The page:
How Companies Can Stop Failing At Security

Cybersecurity has been one of the fastest growing components of the technology sector over the past five years as more companies find themselves under threat.

In its “21st Annual Global CEO Survey,” PwC found that cyberthreats have risen to the top of concerns for leadership, outstriping over-regulation as an issue facing their businesses. This comes as the number of breaches rose by 27.4 percent in 2017 as reported by a joint study from Accenture and the Ponemon Institute, costing targeted companies an average of $2.4 million when attacked by hackers.

In response to these concerns, the market has responded with a massive spurt of companies looking to offer solutions to hot button threats such as ransomware, phishing, breaches and application security. At the end of 2017, Gartner put out a report stating that the industry had reached a market cap of some $86.4 billion, and was expecting growth of 7 percent in 2018. Forecasts into 2020 and beyond have given the sector—and the venture capitalists backing cybersecurity companies—plenty to celebrate.

However, even as leaders in the security sector are developing defenses to high level threats such as zero-days and advanced persistent threats (APTs) that are traversing through the network, is the industry doing enough to defend against the low-hanging fruit that are leading to many of the most common breaches? In short, is the capital being raised to support these cybercompanies and budgets of customers for these solutions really going where it needs to go to keep us protected?

Why Does Maintaining Security Seem So Hard To Do Right?

One of the first questions that comes to mind when thinking about how security failures occur is to ask why they continue to occur so frequently from basic mistakes when the tools and practices for working more securely are easily available and known?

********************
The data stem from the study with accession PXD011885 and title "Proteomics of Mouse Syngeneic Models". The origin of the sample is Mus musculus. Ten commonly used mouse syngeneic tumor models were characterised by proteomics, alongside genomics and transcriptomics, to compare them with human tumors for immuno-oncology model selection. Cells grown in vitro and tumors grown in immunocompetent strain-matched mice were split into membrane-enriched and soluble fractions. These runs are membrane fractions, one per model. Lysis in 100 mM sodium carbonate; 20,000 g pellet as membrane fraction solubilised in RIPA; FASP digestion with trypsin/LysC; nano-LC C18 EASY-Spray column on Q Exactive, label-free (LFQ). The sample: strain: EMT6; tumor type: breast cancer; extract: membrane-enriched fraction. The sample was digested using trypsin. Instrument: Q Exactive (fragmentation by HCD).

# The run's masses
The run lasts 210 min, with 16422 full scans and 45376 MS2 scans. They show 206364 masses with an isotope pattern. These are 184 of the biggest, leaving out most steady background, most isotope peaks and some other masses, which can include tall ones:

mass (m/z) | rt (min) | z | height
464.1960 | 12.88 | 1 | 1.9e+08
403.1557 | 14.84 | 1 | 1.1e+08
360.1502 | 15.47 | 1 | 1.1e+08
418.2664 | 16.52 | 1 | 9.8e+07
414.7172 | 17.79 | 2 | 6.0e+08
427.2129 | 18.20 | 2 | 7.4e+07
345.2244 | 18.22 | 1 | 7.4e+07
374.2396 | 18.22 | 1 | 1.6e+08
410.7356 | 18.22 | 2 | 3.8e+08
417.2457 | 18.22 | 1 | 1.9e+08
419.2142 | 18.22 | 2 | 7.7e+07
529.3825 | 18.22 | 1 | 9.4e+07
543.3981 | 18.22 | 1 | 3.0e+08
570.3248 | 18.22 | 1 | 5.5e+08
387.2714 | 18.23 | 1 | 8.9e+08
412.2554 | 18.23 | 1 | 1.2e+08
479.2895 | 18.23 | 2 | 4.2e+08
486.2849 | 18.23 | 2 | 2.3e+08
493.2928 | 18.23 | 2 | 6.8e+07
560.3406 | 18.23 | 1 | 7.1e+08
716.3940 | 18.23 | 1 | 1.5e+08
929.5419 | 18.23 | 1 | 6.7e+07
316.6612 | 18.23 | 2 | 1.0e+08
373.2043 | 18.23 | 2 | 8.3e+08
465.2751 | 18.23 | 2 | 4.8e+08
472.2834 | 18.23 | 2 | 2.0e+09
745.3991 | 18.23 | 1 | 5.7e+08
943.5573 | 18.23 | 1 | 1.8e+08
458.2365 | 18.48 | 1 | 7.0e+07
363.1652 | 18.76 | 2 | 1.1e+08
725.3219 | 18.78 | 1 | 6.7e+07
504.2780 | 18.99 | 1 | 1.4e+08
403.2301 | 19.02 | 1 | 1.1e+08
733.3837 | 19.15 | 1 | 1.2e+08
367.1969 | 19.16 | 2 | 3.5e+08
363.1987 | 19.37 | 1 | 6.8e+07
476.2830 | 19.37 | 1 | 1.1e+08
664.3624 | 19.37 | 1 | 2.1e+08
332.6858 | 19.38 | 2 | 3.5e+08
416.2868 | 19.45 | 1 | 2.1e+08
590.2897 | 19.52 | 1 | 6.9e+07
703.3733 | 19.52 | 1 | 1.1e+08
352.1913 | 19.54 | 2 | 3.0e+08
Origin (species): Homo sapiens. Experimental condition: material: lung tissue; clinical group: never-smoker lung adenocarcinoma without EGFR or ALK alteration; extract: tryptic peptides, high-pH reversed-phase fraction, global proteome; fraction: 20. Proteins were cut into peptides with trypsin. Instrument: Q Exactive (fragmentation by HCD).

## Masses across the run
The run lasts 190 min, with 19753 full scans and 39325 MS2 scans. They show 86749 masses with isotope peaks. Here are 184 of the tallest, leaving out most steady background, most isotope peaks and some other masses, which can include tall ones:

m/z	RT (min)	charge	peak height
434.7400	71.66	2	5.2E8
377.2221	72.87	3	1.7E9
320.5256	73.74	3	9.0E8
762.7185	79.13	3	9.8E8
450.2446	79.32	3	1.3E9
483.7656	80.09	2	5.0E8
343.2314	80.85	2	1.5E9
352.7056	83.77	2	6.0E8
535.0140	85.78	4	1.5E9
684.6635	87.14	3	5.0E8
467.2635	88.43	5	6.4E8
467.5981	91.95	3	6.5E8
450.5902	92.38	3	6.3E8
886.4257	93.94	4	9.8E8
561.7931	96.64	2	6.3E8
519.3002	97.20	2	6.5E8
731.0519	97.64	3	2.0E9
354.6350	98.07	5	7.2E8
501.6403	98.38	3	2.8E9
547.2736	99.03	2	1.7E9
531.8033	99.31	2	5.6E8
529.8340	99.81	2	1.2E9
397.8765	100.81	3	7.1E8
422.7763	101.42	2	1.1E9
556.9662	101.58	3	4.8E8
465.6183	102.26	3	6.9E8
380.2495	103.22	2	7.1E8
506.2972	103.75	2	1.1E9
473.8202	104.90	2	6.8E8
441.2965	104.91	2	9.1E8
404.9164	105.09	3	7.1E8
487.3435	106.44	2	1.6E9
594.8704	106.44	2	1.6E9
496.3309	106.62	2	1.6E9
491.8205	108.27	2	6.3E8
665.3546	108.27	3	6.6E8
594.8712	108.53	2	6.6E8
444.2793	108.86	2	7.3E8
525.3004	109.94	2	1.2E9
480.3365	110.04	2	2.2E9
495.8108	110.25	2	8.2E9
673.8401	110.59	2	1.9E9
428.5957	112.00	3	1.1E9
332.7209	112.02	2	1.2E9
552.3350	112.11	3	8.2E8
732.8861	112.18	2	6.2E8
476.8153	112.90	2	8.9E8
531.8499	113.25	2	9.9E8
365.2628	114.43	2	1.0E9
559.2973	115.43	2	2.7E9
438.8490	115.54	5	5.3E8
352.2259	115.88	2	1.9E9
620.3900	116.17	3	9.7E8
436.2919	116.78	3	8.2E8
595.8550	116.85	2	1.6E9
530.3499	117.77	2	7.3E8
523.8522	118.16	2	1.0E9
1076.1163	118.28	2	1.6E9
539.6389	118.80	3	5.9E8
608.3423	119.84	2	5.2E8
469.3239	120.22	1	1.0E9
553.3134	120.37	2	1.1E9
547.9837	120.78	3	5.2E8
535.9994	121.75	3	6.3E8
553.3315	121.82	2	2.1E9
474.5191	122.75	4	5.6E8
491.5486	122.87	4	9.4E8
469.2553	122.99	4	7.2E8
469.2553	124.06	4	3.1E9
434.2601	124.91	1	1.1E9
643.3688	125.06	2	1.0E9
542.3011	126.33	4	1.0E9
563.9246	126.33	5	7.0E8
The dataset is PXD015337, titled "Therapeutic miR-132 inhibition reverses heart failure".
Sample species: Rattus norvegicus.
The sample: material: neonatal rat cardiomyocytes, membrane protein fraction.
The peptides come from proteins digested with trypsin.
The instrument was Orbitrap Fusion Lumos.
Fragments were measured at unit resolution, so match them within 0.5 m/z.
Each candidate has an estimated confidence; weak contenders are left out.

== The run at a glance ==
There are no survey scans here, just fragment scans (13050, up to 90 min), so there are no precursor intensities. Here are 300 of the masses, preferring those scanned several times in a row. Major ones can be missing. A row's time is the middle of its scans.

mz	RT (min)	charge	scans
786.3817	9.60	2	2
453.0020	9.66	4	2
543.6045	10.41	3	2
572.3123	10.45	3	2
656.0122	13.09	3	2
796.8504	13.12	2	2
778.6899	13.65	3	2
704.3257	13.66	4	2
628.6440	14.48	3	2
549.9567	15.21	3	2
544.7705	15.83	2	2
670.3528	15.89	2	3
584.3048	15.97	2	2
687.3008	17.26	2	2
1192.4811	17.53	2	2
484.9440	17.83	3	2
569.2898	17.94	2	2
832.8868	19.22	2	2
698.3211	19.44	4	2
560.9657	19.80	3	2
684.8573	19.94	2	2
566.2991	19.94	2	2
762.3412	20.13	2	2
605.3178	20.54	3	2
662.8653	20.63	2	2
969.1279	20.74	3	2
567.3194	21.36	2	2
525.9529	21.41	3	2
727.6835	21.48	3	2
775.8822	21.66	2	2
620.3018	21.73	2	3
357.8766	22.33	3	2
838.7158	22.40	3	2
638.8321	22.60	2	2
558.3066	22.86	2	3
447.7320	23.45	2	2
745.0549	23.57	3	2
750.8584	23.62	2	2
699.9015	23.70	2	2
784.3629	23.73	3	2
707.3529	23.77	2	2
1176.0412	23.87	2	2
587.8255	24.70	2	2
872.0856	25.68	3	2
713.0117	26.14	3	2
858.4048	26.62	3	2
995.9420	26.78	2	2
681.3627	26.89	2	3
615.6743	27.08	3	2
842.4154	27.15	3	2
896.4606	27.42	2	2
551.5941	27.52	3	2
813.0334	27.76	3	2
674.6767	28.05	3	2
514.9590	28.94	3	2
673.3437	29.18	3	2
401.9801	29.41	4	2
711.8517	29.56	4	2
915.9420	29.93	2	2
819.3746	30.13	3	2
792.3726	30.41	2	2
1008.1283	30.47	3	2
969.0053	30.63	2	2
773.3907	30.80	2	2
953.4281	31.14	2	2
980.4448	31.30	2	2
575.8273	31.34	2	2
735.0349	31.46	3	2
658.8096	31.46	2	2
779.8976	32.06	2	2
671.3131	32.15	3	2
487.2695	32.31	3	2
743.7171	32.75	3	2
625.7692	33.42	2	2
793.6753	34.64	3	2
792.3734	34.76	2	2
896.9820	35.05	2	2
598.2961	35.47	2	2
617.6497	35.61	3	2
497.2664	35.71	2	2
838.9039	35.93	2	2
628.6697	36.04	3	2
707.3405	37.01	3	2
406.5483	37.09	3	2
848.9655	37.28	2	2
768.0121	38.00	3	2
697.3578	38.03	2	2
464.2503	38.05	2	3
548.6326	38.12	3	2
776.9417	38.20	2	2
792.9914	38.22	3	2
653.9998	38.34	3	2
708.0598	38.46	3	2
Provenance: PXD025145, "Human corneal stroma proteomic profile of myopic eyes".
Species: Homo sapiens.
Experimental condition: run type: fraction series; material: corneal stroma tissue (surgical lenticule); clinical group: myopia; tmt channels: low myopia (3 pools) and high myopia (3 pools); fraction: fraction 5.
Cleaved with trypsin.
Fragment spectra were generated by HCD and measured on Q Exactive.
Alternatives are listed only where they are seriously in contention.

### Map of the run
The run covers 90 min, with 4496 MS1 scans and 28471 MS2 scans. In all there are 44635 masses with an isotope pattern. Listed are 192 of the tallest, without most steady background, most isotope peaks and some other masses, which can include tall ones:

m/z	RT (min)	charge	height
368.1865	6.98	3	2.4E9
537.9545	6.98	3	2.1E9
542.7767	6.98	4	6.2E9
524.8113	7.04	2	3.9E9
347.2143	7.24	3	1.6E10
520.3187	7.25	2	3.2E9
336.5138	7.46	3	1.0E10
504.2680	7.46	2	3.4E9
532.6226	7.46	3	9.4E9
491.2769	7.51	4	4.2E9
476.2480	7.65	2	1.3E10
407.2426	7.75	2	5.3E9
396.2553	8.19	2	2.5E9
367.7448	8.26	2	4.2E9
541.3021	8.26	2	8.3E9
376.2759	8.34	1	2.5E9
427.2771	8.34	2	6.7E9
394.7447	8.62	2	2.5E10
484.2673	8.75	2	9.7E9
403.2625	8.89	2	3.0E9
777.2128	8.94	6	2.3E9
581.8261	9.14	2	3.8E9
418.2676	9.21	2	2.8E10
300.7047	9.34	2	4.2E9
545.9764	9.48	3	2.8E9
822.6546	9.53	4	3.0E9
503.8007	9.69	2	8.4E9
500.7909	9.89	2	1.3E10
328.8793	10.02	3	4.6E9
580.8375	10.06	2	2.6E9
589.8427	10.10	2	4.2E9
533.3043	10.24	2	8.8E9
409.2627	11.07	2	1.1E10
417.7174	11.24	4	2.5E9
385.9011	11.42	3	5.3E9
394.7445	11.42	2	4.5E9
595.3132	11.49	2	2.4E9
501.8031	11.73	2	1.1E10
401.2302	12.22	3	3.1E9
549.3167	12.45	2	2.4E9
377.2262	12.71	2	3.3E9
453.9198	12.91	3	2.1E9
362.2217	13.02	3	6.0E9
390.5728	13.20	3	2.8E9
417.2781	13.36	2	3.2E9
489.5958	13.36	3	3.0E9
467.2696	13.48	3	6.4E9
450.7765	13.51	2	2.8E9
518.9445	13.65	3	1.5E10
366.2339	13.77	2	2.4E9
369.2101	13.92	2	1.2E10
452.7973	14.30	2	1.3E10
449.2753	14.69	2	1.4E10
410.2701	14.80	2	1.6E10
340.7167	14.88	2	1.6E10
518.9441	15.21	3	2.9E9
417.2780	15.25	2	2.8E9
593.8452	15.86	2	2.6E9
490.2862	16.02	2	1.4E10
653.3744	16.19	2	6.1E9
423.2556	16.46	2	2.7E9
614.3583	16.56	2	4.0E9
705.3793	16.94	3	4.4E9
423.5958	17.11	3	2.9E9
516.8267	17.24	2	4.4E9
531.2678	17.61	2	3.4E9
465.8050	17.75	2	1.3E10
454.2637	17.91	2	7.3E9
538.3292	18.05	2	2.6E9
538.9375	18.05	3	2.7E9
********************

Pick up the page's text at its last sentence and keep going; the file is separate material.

If companies are buying these advanced security products, why are there still so many breaches?

For starters, even as organizations know that security is important and many of them are putting money into being more secure, it is not their first priority.

“Even as a security business, security isn’t the most important thing. Making sales, keeping my customers happy, raising money, all those things have become before security,” said Georgia Weidman, founder and CTO of penetration testing and mobile security testing firm Shevirah.

Weidman comes from the security community with a background in a three-letter agency and years as a top pentester. However, when getting a business off the ground and products out the door, it can be difficult to keep to the security practices that even a professional like her knows that she should be holding to. This pressure to keep the lights on can lead to a lag in keeping up to date inventory of what she is using in her products and to address vulnerabilities, she said.

“It can be tough to deal with many common mistakes that can pop up in an organization” she said, noting that, “As a security person, how did I allow this sort of disaster to occur? But I can totally see how people do now.”

One of the issues that she points to as making security more difficult to maintain is that, as a company grows, it can be difficult to oversee all aspects of the IT and product development. New employees have different levels of experience, and each department has their own priorities. Getting everyone to maintain the same standards can feel like herding cats.

Product development often feels the brunt of this friction as engineering and security interests are not always aligned. The battle over security versus getting the product out the door can lead to tension within an organization, Weidman said. “It’s definitely a problem on peace and harmony within the company.”

“Engineers, they want to build stuff. They want to fix stuff. They want to do stuff with the products,” she said. “I don’t think your average developer at a company or somebody in the engineering department is actively trying to make security mistakes in their code. But they’ve learned at school to get the program to run and then you get an A.”